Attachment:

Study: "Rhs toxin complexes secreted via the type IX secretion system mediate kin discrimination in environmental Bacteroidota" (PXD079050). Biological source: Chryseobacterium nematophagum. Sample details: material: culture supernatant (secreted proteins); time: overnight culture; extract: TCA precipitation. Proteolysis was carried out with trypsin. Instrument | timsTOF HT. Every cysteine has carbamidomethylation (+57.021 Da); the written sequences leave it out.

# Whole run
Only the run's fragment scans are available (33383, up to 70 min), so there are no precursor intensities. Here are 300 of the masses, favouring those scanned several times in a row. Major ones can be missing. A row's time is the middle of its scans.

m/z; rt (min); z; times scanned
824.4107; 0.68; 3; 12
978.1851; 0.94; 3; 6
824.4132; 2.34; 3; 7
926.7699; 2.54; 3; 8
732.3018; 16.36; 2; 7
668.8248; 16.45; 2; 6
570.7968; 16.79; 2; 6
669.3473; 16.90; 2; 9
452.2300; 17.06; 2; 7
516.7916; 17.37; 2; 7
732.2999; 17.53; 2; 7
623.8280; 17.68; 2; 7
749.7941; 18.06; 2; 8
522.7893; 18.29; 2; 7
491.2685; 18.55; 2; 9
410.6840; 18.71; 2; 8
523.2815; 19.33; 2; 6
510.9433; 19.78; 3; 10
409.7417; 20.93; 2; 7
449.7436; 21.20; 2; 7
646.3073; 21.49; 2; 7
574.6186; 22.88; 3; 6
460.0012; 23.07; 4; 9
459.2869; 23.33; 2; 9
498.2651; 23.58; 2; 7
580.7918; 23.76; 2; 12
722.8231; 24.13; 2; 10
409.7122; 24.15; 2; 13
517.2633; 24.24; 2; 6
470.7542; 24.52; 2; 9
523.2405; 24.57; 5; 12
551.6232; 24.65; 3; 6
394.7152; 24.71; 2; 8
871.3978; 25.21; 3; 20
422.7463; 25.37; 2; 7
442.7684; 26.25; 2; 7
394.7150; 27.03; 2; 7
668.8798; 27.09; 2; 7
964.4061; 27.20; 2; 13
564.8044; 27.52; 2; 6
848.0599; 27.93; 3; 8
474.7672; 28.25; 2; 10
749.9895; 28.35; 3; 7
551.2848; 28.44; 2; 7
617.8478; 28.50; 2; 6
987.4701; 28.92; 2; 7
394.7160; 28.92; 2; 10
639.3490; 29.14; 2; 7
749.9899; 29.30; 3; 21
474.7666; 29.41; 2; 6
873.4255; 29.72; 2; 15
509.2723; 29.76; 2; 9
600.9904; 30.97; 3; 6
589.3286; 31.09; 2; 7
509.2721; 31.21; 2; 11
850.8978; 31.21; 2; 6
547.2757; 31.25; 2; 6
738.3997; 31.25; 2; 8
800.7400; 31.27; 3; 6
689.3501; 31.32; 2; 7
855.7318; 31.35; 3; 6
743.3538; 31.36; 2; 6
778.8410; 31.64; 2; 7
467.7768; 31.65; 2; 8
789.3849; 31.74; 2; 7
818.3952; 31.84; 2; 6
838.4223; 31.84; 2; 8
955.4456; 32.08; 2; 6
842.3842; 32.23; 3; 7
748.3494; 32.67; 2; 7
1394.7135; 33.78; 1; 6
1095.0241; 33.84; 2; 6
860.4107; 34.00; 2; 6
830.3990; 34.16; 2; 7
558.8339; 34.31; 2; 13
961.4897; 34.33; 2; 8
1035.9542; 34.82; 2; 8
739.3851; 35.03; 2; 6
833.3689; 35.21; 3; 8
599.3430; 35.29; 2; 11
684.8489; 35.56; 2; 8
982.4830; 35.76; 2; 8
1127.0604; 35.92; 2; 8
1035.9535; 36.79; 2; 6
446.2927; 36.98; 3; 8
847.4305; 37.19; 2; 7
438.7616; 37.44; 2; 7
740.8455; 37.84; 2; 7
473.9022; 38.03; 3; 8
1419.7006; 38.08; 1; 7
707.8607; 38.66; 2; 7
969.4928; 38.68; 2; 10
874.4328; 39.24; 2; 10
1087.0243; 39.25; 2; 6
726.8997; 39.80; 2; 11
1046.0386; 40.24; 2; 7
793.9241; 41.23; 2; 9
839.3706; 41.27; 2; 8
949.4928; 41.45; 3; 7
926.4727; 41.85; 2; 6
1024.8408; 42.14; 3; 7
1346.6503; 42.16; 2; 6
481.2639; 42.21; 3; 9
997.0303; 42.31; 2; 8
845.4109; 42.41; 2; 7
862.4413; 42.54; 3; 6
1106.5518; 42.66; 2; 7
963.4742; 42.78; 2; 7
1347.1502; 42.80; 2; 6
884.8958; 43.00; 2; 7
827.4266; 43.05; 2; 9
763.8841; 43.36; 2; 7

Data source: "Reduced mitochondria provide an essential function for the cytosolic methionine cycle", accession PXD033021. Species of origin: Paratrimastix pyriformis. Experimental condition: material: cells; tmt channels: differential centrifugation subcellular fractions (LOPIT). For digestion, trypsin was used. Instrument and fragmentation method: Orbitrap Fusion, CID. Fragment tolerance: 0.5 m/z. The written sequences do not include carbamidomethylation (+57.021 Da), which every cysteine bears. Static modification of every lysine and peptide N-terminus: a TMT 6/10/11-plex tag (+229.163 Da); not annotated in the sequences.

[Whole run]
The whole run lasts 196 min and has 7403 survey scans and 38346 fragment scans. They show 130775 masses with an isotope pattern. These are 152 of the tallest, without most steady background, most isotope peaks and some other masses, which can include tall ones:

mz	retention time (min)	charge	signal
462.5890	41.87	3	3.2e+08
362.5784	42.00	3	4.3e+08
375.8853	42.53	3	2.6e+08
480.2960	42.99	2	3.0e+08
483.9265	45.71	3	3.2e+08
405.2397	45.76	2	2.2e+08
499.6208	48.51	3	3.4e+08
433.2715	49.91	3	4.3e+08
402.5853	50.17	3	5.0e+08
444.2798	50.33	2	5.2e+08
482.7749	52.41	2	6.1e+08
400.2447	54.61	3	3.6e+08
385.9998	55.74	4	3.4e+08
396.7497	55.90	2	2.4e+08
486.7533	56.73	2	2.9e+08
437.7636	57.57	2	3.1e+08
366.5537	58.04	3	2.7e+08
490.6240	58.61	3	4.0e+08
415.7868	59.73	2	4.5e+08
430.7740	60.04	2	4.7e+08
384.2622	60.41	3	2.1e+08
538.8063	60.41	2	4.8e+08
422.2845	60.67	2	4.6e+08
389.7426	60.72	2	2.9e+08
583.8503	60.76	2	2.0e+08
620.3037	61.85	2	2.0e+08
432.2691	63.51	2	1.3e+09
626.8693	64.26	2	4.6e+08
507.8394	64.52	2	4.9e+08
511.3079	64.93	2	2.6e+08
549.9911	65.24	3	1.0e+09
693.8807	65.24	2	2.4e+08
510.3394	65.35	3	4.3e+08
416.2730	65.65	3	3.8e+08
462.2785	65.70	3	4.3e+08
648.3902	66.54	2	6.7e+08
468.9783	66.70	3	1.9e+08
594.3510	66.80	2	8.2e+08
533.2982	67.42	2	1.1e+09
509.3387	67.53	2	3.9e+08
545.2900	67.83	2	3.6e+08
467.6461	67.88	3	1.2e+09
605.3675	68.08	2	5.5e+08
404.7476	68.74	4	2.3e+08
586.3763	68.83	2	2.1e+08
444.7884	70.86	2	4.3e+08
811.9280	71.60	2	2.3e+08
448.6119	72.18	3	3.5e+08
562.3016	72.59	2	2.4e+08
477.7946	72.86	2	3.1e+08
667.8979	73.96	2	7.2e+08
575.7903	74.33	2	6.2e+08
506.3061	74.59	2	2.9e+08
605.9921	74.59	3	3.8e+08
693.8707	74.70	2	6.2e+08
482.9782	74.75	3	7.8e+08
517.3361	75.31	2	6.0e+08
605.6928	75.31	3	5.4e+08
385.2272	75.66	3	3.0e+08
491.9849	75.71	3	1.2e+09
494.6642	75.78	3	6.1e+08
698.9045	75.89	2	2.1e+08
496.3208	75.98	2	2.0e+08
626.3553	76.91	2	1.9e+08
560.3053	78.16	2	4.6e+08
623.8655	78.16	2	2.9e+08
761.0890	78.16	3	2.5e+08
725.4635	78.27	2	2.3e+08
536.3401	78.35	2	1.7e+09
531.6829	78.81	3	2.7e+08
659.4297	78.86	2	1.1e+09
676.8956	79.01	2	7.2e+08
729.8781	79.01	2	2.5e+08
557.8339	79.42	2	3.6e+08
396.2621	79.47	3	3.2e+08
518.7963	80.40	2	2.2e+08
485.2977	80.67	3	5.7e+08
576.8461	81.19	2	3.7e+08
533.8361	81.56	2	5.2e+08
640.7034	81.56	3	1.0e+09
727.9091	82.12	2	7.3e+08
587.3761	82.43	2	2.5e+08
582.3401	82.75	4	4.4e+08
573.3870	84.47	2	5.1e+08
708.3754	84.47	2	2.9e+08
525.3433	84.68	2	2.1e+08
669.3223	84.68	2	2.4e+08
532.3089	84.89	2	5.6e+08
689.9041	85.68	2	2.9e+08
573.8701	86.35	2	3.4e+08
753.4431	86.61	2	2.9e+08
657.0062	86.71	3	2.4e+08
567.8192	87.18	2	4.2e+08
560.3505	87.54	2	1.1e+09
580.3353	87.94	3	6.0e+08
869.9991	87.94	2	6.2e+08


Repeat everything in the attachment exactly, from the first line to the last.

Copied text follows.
Study: "Rhs toxin complexes secreted via the type IX secretion system mediate kin discrimination in environmental Bacteroidota" (PXD079050). Biological source: Chryseobacterium nematophagum. Sample details: material: culture supernatant (secreted proteins); time: overnight culture; extract: TCA precipitation. Proteolysis was carried out with trypsin. Instrument | timsTOF HT. Every cysteine has carbamidomethylation (+57.021 Da); the written sequences leave it out.

# Whole run
Only the run's fragment scans are available (33383, up to 70 min), so there are no precursor intensities. Here are 300 of the masses, favouring those scanned several times in a row. Major ones can be missing. A row's time is the middle of its scans.

m/z; rt (min); z; times scanned
824.4107; 0.68; 3; 12
978.1851; 0.94; 3; 6
824.4132; 2.34; 3; 7
926.7699; 2.54; 3; 8
732.3018; 16.36; 2; 7
668.8248; 16.45; 2; 6
570.7968; 16.79; 2; 6
669.3473; 16.90; 2; 9
452.2300; 17.06; 2; 7
516.7916; 17.37; 2; 7
732.2999; 17.53; 2; 7
623.8280; 17.68; 2; 7
749.7941; 18.06; 2; 8
522.7893; 18.29; 2; 7
491.2685; 18.55; 2; 9
410.6840; 18.71; 2; 8
523.2815; 19.33; 2; 6
510.9433; 19.78; 3; 10
409.7417; 20.93; 2; 7
449.7436; 21.20; 2; 7
646.3073; 21.49; 2; 7
574.6186; 22.88; 3; 6
460.0012; 23.07; 4; 9
459.2869; 23.33; 2; 9
498.2651; 23.58; 2; 7
580.7918; 23.76; 2; 12
722.8231; 24.13; 2; 10
409.7122; 24.15; 2; 13
517.2633; 24.24; 2; 6
470.7542; 24.52; 2; 9
523.2405; 24.57; 5; 12
551.6232; 24.65; 3; 6
394.7152; 24.71; 2; 8
871.3978; 25.21; 3; 20
422.7463; 25.37; 2; 7
442.7684; 26.25; 2; 7
394.7150; 27.03; 2; 7
668.8798; 27.09; 2; 7
964.4061; 27.20; 2; 13
564.8044; 27.52; 2; 6
848.0599; 27.93; 3; 8
474.7672; 28.25; 2; 10
749.9895; 28.35; 3; 7
551.2848; 28.44; 2; 7
617.8478; 28.50; 2; 6
987.4701; 28.92; 2; 7
394.7160; 28.92; 2; 10
639.3490; 29.14; 2; 7
749.9899; 29.30; 3; 21
474.7666; 29.41; 2; 6
873.4255; 29.72; 2; 15
509.2723; 29.76; 2; 9
600.9904; 30.97; 3; 6
589.3286; 31.09; 2; 7
509.2721; 31.21; 2; 11
850.8978; 31.21; 2; 6
547.2757; 31.25; 2; 6
738.3997; 31.25; 2; 8
800.7400; 31.27; 3; 6
689.3501; 31.32; 2; 7
855.7318; 31.35; 3; 6
743.3538; 31.36; 2; 6
778.8410; 31.64; 2; 7
467.7768; 31.65; 2; 8
789.3849; 31.74; 2; 7
818.3952; 31.84; 2; 6
838.4223; 31.84; 2; 8
955.4456; 32.08; 2; 6
842.3842; 32.23; 3; 7
748.3494; 32.67; 2; 7
1394.7135; 33.78; 1; 6
1095.0241; 33.84; 2; 6
860.4107; 34.00; 2; 6
830.3990; 34.16; 2; 7
558.8339; 34.31; 2; 13
961.4897; 34.33; 2; 8
1035.9542; 34.82; 2; 8
739.3851; 35.03; 2; 6
833.3689; 35.21; 3; 8
599.3430; 35.29; 2; 11
684.8489; 35.56; 2; 8
982.4830; 35.76; 2; 8
1127.0604; 35.92; 2; 8
1035.9535; 36.79; 2; 6
446.2927; 36.98; 3; 8
847.4305; 37.19; 2; 7
438.7616; 37.44; 2; 7
740.8455; 37.84; 2; 7
473.9022; 38.03; 3; 8
1419.7006; 38.08; 1; 7
707.8607; 38.66; 2; 7
969.4928; 38.68; 2; 10
874.4328; 39.24; 2; 10
1087.0243; 39.25; 2; 6
726.8997; 39.80; 2; 11
1046.0386; 40.24; 2; 7
793.9241; 41.23; 2; 9
839.3706; 41.27; 2; 8
949.4928; 41.45; 3; 7
926.4727; 41.85; 2; 6
1024.8408; 42.14; 3; 7
1346.6503; 42.16; 2; 6
481.2639; 42.21; 3; 9
997.0303; 42.31; 2; 8
845.4109; 42.41; 2; 7
862.4413; 42.54; 3; 6
1106.5518; 42.66; 2; 7
963.4742; 42.78; 2; 7
1347.1502; 42.80; 2; 6
884.8958; 43.00; 2; 7
827.4266; 43.05; 2; 9
763.8841; 43.36; 2; 7

Data source: "Reduced mitochondria provide an essential function for the cytosolic methionine cycle", accession PXD033021. Species of origin: Paratrimastix pyriformis. Experimental condition: material: cells; tmt channels: differential centrifugation subcellular fractions (LOPIT). For digestion, trypsin was used. Instrument and fragmentation method: Orbitrap Fusion, CID. Fragment tolerance: 0.5 m/z. The written sequences do not include carbamidomethylation (+57.021 Da), which every cysteine bears. Static modification of every lysine and peptide N-terminus: a TMT 6/10/11-plex tag (+229.163 Da); not annotated in the sequences.

[Whole run]
The whole run lasts 196 min and has 7403 survey scans and 38346 fragment scans. They show 130775 masses with an isotope pattern. These are 152 of the tallest, without most steady background, most isotope peaks and some other masses, which can include tall ones:

mz	retention time (min)	charge	signal
462.5890	41.87	3	3.2e+08
362.5784	42.00	3	4.3e+08
375.8853	42.53	3	2.6e+08
480.2960	42.99	2	3.0e+08
483.9265	45.71	3	3.2e+08
405.2397	45.76	2	2.2e+08
499.6208	48.51	3	3.4e+08
433.2715	49.91	3	4.3e+08
402.5853	50.17	3	5.0e+08
444.2798	50.33	2	5.2e+08
482.7749	52.41	2	6.1e+08
400.2447	54.61	3	3.6e+08
385.9998	55.74	4	3.4e+08
396.7497	55.90	2	2.4e+08
486.7533	56.73	2	2.9e+08
437.7636	57.57	2	3.1e+08
366.5537	58.04	3	2.7e+08
490.6240	58.61	3	4.0e+08
415.7868	59.73	2	4.5e+08
430.7740	60.04	2	4.7e+08
384.2622	60.41	3	2.1e+08
538.8063	60.41	2	4.8e+08
422.2845	60.67	2	4.6e+08
389.7426	60.72	2	2.9e+08
583.8503	60.76	2	2.0e+08
620.3037	61.85	2	2.0e+08
432.2691	63.51	2	1.3e+09
626.8693	64.26	2	4.6e+08
507.8394	64.52	2	4.9e+08
511.3079	64.93	2	2.6e+08
549.9911	65.24	3	1.0e+09
693.8807	65.24	2	2.4e+08
510.3394	65.35	3	4.3e+08
416.2730	65.65	3	3.8e+08
462.2785	65.70	3	4.3e+08
648.3902	66.54	2	6.7e+08
468.9783	66.70	3	1.9e+08
594.3510	66.80	2	8.2e+08
533.2982	67.42	2	1.1e+09
509.3387	67.53	2	3.9e+08
545.2900	67.83	2	3.6e+08
467.6461	67.88	3	1.2e+09
605.3675	68.08	2	5.5e+08
404.7476	68.74	4	2.3e+08
586.3763	68.83	2	2.1e+08
444.7884	70.86	2	4.3e+08
811.9280	71.60	2	2.3e+08
448.6119	72.18	3	3.5e+08
562.3016	72.59	2	2.4e+08
477.7946	72.86	2	3.1e+08
667.8979	73.96	2	7.2e+08
575.7903	74.33	2	6.2e+08
506.3061	74.59	2	2.9e+08
605.9921	74.59	3	3.8e+08
693.8707	74.70	2	6.2e+08
482.9782	74.75	3	7.8e+08
517.3361	75.31	2	6.0e+08
605.6928	75.31	3	5.4e+08
385.2272	75.66	3	3.0e+08
491.9849	75.71	3	1.2e+09
494.6642	75.78	3	6.1e+08
698.9045	75.89	2	2.1e+08
496.3208	75.98	2	2.0e+08
626.3553	76.91	2	1.9e+08
560.3053	78.16	2	4.6e+08
623.8655	78.16	2	2.9e+08
761.0890	78.16	3	2.5e+08
725.4635	78.27	2	2.3e+08
536.3401	78.35	2	1.7e+09
531.6829	78.81	3	2.7e+08
659.4297	78.86	2	1.1e+09
676.8956	79.01	2	7.2e+08
729.8781	79.01	2	2.5e+08
557.8339	79.42	2	3.6e+08
396.2621	79.47	3	3.2e+08
518.7963	80.40	2	2.2e+08
485.2977	80.67	3	5.7e+08
576.8461	81.19	2	3.7e+08
533.8361	81.56	2	5.2e+08
640.7034	81.56	3	1.0e+09
727.9091	82.12	2	7.3e+08
587.3761	82.43	2	2.5e+08
582.3401	82.75	4	4.4e+08
573.3870	84.47	2	5.1e+08
708.3754	84.47	2	2.9e+08
525.3433	84.68	2	2.1e+08
669.3223	84.68	2	2.4e+08
532.3089	84.89	2	5.6e+08
689.9041	85.68	2	2.9e+08
573.8701	86.35	2	3.4e+08
753.4431	86.61	2	2.9e+08
657.0062	86.71	3	2.4e+08
567.8192	87.18	2	4.2e+08
560.3505	87.54	2	1.1e+09
580.3353	87.94	3	6.0e+08
869.9991	87.94	2	6.2e+08